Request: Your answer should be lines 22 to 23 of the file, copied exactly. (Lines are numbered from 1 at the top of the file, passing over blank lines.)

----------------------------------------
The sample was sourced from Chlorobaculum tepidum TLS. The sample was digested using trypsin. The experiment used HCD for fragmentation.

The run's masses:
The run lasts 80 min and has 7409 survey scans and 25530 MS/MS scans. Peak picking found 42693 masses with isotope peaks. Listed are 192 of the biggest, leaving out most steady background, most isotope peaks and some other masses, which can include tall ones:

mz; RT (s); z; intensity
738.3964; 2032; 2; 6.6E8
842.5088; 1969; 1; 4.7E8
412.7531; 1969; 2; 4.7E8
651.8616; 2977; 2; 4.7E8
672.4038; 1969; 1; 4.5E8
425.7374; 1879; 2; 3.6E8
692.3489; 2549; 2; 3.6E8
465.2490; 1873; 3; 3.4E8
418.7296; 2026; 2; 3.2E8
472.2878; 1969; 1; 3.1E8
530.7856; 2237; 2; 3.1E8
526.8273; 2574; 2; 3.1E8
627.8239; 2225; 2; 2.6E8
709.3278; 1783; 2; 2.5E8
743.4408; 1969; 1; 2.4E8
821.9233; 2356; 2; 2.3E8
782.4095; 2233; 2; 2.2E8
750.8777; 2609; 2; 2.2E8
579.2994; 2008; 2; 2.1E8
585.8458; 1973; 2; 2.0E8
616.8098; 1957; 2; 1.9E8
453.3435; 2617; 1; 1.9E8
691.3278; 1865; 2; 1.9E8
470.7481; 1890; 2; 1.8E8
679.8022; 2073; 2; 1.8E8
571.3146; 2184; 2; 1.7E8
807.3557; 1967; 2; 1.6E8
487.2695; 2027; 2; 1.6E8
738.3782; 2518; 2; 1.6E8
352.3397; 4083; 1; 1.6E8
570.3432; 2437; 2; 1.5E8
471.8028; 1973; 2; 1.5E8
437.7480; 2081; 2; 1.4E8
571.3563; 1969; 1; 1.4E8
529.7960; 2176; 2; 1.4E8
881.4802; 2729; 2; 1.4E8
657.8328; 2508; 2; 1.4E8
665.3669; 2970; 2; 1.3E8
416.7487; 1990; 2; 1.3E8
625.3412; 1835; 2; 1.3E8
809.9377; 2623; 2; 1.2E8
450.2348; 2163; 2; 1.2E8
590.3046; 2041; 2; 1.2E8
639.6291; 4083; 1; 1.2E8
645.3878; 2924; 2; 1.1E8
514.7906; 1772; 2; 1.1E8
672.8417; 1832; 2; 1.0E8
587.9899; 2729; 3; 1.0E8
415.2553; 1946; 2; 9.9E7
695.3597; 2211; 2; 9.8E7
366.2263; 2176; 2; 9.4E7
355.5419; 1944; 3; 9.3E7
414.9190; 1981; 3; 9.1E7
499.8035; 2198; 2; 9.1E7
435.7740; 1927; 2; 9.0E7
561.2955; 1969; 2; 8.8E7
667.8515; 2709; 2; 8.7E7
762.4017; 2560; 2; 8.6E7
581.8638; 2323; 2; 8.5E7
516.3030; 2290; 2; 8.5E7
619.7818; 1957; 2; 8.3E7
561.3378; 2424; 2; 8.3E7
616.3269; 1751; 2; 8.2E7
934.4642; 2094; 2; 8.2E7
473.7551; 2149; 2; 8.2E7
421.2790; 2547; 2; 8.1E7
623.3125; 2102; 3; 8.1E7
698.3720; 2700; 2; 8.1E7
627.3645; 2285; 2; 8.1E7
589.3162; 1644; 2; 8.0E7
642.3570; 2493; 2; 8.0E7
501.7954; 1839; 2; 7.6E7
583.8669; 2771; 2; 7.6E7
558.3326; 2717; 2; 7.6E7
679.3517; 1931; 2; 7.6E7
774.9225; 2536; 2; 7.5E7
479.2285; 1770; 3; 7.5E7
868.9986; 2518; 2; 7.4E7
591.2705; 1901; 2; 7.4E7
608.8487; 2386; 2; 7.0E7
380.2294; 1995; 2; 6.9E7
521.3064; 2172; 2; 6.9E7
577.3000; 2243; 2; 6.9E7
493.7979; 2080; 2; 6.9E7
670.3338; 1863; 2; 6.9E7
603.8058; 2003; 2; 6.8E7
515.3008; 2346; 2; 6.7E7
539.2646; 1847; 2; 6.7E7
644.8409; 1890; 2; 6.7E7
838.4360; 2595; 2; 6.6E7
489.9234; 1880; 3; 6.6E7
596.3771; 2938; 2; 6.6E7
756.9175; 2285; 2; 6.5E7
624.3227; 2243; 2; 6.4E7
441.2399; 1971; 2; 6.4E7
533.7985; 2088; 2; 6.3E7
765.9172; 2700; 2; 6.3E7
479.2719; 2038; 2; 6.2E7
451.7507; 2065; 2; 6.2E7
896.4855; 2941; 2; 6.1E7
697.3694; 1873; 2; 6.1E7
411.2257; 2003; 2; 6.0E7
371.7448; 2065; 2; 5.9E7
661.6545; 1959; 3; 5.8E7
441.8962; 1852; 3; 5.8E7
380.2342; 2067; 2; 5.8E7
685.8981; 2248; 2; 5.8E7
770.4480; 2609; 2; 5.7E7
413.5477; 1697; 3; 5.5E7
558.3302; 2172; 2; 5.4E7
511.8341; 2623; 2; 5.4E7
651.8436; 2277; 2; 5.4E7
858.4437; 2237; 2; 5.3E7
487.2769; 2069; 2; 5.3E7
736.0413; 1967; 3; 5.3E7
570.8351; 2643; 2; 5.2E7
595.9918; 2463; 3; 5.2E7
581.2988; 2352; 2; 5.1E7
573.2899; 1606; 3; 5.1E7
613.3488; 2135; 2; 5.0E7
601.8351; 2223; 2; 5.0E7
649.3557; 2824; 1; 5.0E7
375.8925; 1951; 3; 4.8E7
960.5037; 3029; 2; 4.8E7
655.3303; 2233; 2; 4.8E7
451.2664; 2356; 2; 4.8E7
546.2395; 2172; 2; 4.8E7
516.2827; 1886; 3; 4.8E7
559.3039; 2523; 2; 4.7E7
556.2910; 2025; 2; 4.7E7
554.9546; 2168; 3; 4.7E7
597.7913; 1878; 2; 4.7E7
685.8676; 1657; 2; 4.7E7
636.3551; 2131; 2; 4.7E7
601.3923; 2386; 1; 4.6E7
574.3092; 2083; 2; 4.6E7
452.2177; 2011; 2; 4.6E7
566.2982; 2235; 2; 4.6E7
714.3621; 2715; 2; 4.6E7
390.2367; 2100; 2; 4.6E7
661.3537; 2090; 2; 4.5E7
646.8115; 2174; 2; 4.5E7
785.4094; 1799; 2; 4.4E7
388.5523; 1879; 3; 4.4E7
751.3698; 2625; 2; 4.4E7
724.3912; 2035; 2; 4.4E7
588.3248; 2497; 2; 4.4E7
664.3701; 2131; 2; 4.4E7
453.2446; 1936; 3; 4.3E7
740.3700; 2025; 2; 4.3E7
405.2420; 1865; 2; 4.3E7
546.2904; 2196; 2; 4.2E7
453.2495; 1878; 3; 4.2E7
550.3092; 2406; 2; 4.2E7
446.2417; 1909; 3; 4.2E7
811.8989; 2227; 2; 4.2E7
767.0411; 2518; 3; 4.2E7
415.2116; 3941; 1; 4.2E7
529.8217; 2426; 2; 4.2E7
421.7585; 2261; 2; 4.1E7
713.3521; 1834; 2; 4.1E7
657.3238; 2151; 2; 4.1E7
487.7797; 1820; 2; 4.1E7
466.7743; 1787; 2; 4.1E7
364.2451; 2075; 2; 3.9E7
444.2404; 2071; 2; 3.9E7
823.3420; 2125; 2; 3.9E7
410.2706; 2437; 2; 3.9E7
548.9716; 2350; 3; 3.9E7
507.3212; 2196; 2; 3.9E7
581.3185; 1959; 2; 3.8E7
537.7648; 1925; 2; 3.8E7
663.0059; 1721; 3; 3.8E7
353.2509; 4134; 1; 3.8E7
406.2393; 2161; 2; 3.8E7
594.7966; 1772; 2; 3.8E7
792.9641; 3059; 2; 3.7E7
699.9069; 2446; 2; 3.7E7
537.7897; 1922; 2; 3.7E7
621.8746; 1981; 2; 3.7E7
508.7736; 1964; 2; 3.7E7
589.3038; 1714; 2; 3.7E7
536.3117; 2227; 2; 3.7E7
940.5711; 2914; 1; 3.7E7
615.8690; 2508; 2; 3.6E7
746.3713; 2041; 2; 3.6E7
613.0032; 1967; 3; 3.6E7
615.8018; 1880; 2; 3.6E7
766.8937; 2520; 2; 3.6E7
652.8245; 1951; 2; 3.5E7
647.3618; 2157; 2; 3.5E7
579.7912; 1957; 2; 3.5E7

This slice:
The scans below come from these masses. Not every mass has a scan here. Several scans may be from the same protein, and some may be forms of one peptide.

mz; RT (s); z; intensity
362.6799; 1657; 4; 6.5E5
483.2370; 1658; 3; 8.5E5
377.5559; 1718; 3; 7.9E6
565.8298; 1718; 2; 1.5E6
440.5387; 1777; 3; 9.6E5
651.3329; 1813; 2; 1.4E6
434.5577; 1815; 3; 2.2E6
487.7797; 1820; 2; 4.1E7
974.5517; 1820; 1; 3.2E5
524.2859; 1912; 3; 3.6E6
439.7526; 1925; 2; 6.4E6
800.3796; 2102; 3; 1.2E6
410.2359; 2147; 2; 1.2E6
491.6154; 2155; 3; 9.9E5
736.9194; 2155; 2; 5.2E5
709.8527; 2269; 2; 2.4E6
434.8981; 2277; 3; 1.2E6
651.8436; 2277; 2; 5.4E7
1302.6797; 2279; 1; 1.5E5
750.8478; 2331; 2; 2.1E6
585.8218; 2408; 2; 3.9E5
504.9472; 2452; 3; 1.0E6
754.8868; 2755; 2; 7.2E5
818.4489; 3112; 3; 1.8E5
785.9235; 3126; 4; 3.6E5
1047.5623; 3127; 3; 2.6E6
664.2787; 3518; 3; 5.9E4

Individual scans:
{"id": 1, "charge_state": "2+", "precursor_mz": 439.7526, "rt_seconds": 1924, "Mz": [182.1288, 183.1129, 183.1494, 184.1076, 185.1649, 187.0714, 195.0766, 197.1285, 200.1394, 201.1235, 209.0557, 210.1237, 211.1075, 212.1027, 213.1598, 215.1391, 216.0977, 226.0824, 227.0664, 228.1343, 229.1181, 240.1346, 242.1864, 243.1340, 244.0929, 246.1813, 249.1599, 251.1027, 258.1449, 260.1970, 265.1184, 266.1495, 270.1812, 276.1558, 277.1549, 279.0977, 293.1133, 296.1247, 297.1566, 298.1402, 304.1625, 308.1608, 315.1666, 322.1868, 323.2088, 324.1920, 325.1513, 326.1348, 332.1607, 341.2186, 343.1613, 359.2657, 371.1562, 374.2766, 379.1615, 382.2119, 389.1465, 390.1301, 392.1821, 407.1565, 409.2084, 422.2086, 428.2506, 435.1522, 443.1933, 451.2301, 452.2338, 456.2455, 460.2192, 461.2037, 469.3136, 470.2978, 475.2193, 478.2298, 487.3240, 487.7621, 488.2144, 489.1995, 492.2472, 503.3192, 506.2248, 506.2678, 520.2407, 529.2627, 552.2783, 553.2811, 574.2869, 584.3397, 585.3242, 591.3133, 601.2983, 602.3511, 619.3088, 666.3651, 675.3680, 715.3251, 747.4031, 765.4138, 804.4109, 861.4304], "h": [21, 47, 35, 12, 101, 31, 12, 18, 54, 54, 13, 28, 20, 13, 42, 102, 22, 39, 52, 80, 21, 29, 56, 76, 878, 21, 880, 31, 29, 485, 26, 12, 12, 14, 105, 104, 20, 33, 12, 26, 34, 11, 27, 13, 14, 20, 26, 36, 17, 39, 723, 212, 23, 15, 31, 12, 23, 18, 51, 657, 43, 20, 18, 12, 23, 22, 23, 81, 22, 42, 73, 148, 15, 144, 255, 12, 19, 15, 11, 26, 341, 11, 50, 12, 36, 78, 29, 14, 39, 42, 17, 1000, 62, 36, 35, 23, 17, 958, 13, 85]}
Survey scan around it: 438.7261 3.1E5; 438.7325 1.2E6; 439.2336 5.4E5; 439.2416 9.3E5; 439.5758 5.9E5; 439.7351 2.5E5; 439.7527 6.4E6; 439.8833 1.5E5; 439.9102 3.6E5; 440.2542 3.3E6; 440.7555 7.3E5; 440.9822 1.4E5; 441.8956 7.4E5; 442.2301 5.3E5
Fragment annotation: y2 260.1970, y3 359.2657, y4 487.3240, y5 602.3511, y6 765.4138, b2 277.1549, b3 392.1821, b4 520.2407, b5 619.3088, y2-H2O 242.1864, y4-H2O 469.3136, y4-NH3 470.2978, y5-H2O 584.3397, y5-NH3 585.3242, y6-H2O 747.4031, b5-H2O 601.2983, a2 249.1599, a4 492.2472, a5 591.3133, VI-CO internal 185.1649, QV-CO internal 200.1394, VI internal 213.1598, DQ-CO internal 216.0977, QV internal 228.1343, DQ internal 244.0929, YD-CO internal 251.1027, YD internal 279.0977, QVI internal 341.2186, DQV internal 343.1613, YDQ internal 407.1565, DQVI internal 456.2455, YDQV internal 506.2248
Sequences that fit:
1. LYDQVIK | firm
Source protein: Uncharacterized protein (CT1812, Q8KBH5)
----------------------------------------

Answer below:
750.8777; 2609; 2; 2.2E8
579.2994; 2008; 2; 2.1E8